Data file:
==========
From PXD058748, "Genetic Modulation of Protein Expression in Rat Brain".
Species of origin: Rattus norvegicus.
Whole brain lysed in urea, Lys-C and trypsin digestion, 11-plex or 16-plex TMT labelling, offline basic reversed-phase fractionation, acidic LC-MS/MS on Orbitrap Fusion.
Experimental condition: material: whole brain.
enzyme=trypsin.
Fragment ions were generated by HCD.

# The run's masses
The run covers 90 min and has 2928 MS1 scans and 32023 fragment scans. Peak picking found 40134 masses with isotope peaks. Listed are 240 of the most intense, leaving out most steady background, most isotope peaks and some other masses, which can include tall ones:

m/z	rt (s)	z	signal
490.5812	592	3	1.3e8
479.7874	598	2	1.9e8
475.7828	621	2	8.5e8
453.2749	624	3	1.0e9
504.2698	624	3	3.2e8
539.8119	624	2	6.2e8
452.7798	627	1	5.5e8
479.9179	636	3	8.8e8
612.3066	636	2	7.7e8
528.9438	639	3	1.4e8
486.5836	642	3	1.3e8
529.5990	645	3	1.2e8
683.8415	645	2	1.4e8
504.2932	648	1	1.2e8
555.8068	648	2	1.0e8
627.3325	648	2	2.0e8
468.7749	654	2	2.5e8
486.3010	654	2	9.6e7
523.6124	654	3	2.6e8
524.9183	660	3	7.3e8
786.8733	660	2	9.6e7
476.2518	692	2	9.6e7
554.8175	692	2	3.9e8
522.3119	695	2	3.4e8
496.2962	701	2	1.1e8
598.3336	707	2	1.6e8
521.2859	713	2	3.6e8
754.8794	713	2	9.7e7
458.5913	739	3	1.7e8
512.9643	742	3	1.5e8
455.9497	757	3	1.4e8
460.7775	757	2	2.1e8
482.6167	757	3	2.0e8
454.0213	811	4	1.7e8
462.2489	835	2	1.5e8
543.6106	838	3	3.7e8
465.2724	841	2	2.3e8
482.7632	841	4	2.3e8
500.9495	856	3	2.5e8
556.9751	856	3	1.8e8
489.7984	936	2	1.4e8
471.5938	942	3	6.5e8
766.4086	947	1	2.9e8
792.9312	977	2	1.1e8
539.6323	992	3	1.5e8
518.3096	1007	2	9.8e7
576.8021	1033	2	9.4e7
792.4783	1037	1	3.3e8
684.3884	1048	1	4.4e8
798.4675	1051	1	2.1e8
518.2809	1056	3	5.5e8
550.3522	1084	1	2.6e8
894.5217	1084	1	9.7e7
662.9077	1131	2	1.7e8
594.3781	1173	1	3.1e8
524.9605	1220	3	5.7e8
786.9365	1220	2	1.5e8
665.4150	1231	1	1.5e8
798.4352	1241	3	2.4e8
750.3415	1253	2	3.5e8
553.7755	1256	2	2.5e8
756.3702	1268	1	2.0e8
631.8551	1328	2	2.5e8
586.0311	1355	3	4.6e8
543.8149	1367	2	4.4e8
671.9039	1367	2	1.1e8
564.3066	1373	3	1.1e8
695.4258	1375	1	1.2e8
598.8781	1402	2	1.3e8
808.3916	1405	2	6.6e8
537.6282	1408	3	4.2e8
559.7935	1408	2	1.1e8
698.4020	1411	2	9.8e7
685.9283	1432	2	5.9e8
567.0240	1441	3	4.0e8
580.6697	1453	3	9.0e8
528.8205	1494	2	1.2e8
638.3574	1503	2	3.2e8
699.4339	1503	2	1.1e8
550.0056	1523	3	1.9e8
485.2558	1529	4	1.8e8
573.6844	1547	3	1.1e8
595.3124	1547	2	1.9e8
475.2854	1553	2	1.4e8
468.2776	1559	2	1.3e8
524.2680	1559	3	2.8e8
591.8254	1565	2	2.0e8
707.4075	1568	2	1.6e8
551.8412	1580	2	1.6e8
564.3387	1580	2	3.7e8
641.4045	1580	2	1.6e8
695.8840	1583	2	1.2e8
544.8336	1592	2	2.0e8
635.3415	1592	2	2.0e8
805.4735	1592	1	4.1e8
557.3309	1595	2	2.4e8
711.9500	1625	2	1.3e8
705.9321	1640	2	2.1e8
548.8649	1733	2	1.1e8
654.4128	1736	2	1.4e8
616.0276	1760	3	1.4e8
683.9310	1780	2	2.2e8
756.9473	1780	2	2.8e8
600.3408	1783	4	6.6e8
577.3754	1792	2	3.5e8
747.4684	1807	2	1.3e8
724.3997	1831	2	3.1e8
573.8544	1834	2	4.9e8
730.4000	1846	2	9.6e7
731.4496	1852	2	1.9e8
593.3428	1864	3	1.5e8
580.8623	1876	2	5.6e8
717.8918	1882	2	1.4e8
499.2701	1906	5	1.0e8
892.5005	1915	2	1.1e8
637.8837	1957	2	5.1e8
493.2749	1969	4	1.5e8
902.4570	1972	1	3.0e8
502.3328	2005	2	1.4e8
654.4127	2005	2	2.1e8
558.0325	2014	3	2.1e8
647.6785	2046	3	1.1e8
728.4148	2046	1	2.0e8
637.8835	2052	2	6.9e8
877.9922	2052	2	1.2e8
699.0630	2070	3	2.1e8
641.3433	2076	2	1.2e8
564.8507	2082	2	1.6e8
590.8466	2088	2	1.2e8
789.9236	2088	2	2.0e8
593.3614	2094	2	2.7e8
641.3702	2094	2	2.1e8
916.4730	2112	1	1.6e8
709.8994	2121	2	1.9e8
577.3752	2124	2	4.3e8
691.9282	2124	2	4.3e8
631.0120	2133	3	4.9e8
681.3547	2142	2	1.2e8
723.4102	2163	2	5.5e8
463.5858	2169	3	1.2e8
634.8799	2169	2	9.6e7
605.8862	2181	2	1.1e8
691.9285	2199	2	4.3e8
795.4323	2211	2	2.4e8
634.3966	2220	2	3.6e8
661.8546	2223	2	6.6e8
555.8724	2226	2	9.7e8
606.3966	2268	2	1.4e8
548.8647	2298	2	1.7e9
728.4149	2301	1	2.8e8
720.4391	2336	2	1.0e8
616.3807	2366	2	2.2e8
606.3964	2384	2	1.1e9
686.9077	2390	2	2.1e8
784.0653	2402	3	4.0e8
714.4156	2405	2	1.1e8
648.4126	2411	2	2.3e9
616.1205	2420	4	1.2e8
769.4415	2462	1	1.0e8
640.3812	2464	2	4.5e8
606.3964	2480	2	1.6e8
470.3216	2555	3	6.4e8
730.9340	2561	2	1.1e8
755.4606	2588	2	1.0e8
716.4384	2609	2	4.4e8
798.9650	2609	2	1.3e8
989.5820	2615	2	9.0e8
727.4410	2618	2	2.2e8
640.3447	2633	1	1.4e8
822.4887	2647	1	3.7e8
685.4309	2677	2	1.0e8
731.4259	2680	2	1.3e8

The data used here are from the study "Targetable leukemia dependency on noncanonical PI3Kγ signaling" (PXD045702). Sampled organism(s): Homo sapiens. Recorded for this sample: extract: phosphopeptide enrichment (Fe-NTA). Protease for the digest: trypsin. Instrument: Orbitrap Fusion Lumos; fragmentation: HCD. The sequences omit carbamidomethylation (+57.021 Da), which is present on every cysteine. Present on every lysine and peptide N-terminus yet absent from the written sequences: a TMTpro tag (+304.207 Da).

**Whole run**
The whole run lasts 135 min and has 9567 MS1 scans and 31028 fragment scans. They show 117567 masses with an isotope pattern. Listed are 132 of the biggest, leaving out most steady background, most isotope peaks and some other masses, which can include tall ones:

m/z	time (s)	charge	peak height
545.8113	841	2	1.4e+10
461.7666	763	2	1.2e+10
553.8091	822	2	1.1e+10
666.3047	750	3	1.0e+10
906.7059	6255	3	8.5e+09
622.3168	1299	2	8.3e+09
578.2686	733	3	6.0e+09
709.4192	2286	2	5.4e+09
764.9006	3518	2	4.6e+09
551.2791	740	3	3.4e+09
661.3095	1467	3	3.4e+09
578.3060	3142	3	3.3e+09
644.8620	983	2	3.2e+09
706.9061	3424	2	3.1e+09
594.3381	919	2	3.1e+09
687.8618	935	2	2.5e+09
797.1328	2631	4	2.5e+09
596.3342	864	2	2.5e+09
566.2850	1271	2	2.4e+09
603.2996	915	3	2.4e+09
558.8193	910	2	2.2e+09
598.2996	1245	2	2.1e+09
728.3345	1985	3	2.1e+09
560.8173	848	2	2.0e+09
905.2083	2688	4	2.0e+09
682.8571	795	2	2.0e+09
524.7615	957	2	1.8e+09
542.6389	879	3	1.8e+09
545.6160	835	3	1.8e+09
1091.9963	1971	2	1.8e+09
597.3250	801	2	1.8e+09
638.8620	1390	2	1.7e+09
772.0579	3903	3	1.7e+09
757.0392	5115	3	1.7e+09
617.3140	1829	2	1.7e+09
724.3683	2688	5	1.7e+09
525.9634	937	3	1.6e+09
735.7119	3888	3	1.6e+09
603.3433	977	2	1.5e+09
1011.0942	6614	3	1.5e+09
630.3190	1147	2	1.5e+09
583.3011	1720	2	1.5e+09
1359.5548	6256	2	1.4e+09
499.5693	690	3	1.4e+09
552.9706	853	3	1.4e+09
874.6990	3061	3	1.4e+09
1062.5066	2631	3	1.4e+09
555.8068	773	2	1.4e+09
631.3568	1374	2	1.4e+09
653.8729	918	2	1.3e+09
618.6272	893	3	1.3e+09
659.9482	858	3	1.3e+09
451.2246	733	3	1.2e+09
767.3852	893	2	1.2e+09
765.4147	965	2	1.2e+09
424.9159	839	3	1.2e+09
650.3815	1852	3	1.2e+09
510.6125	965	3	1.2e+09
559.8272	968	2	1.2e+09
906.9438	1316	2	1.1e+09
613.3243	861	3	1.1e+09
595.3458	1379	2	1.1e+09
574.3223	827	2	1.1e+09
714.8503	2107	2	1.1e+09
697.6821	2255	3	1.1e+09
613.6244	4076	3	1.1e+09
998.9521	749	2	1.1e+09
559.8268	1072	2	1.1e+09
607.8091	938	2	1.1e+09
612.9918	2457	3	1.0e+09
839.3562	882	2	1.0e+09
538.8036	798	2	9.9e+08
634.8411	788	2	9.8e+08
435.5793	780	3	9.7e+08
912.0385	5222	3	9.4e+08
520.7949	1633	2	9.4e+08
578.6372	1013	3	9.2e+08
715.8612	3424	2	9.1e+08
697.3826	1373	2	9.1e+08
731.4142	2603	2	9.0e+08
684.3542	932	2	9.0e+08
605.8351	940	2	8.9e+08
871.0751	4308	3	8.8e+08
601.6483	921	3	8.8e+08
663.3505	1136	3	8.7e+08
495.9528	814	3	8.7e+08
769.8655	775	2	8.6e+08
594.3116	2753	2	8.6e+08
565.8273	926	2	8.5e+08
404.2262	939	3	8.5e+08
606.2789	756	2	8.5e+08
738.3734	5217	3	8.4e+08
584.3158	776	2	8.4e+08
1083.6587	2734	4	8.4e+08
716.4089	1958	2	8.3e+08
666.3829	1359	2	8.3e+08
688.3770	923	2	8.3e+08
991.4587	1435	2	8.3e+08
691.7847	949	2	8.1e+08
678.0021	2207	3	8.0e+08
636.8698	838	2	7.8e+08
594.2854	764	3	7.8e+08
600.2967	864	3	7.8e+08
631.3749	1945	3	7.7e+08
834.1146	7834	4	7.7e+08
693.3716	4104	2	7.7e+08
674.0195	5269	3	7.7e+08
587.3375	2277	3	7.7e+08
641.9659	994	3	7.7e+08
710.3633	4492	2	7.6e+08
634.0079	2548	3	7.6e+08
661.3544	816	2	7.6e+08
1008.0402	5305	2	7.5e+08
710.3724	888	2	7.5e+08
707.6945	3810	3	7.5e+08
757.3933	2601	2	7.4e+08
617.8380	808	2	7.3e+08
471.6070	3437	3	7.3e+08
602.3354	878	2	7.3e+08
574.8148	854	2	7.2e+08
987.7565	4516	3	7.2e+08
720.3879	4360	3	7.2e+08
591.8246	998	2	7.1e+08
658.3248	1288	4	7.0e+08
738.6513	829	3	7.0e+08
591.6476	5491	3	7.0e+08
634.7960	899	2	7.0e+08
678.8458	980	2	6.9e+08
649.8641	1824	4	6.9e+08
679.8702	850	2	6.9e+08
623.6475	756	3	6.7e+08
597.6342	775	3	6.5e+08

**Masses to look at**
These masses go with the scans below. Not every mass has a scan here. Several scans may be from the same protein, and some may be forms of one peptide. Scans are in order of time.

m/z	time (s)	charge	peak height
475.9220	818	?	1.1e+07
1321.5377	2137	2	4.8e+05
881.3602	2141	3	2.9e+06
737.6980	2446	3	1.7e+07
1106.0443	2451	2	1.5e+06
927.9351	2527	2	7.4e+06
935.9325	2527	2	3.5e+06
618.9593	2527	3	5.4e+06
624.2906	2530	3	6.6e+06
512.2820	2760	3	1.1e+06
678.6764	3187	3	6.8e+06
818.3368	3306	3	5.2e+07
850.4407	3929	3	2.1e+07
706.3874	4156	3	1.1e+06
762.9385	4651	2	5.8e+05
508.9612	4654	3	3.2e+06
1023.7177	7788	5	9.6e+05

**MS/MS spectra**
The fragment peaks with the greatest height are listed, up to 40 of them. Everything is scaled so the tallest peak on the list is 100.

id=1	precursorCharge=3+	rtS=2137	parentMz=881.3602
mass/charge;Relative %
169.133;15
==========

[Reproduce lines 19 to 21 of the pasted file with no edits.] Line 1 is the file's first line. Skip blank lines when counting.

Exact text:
528.9438	639	3	1.4e8
486.5836	642	3	1.3e8
529.5990	645	3	1.2e8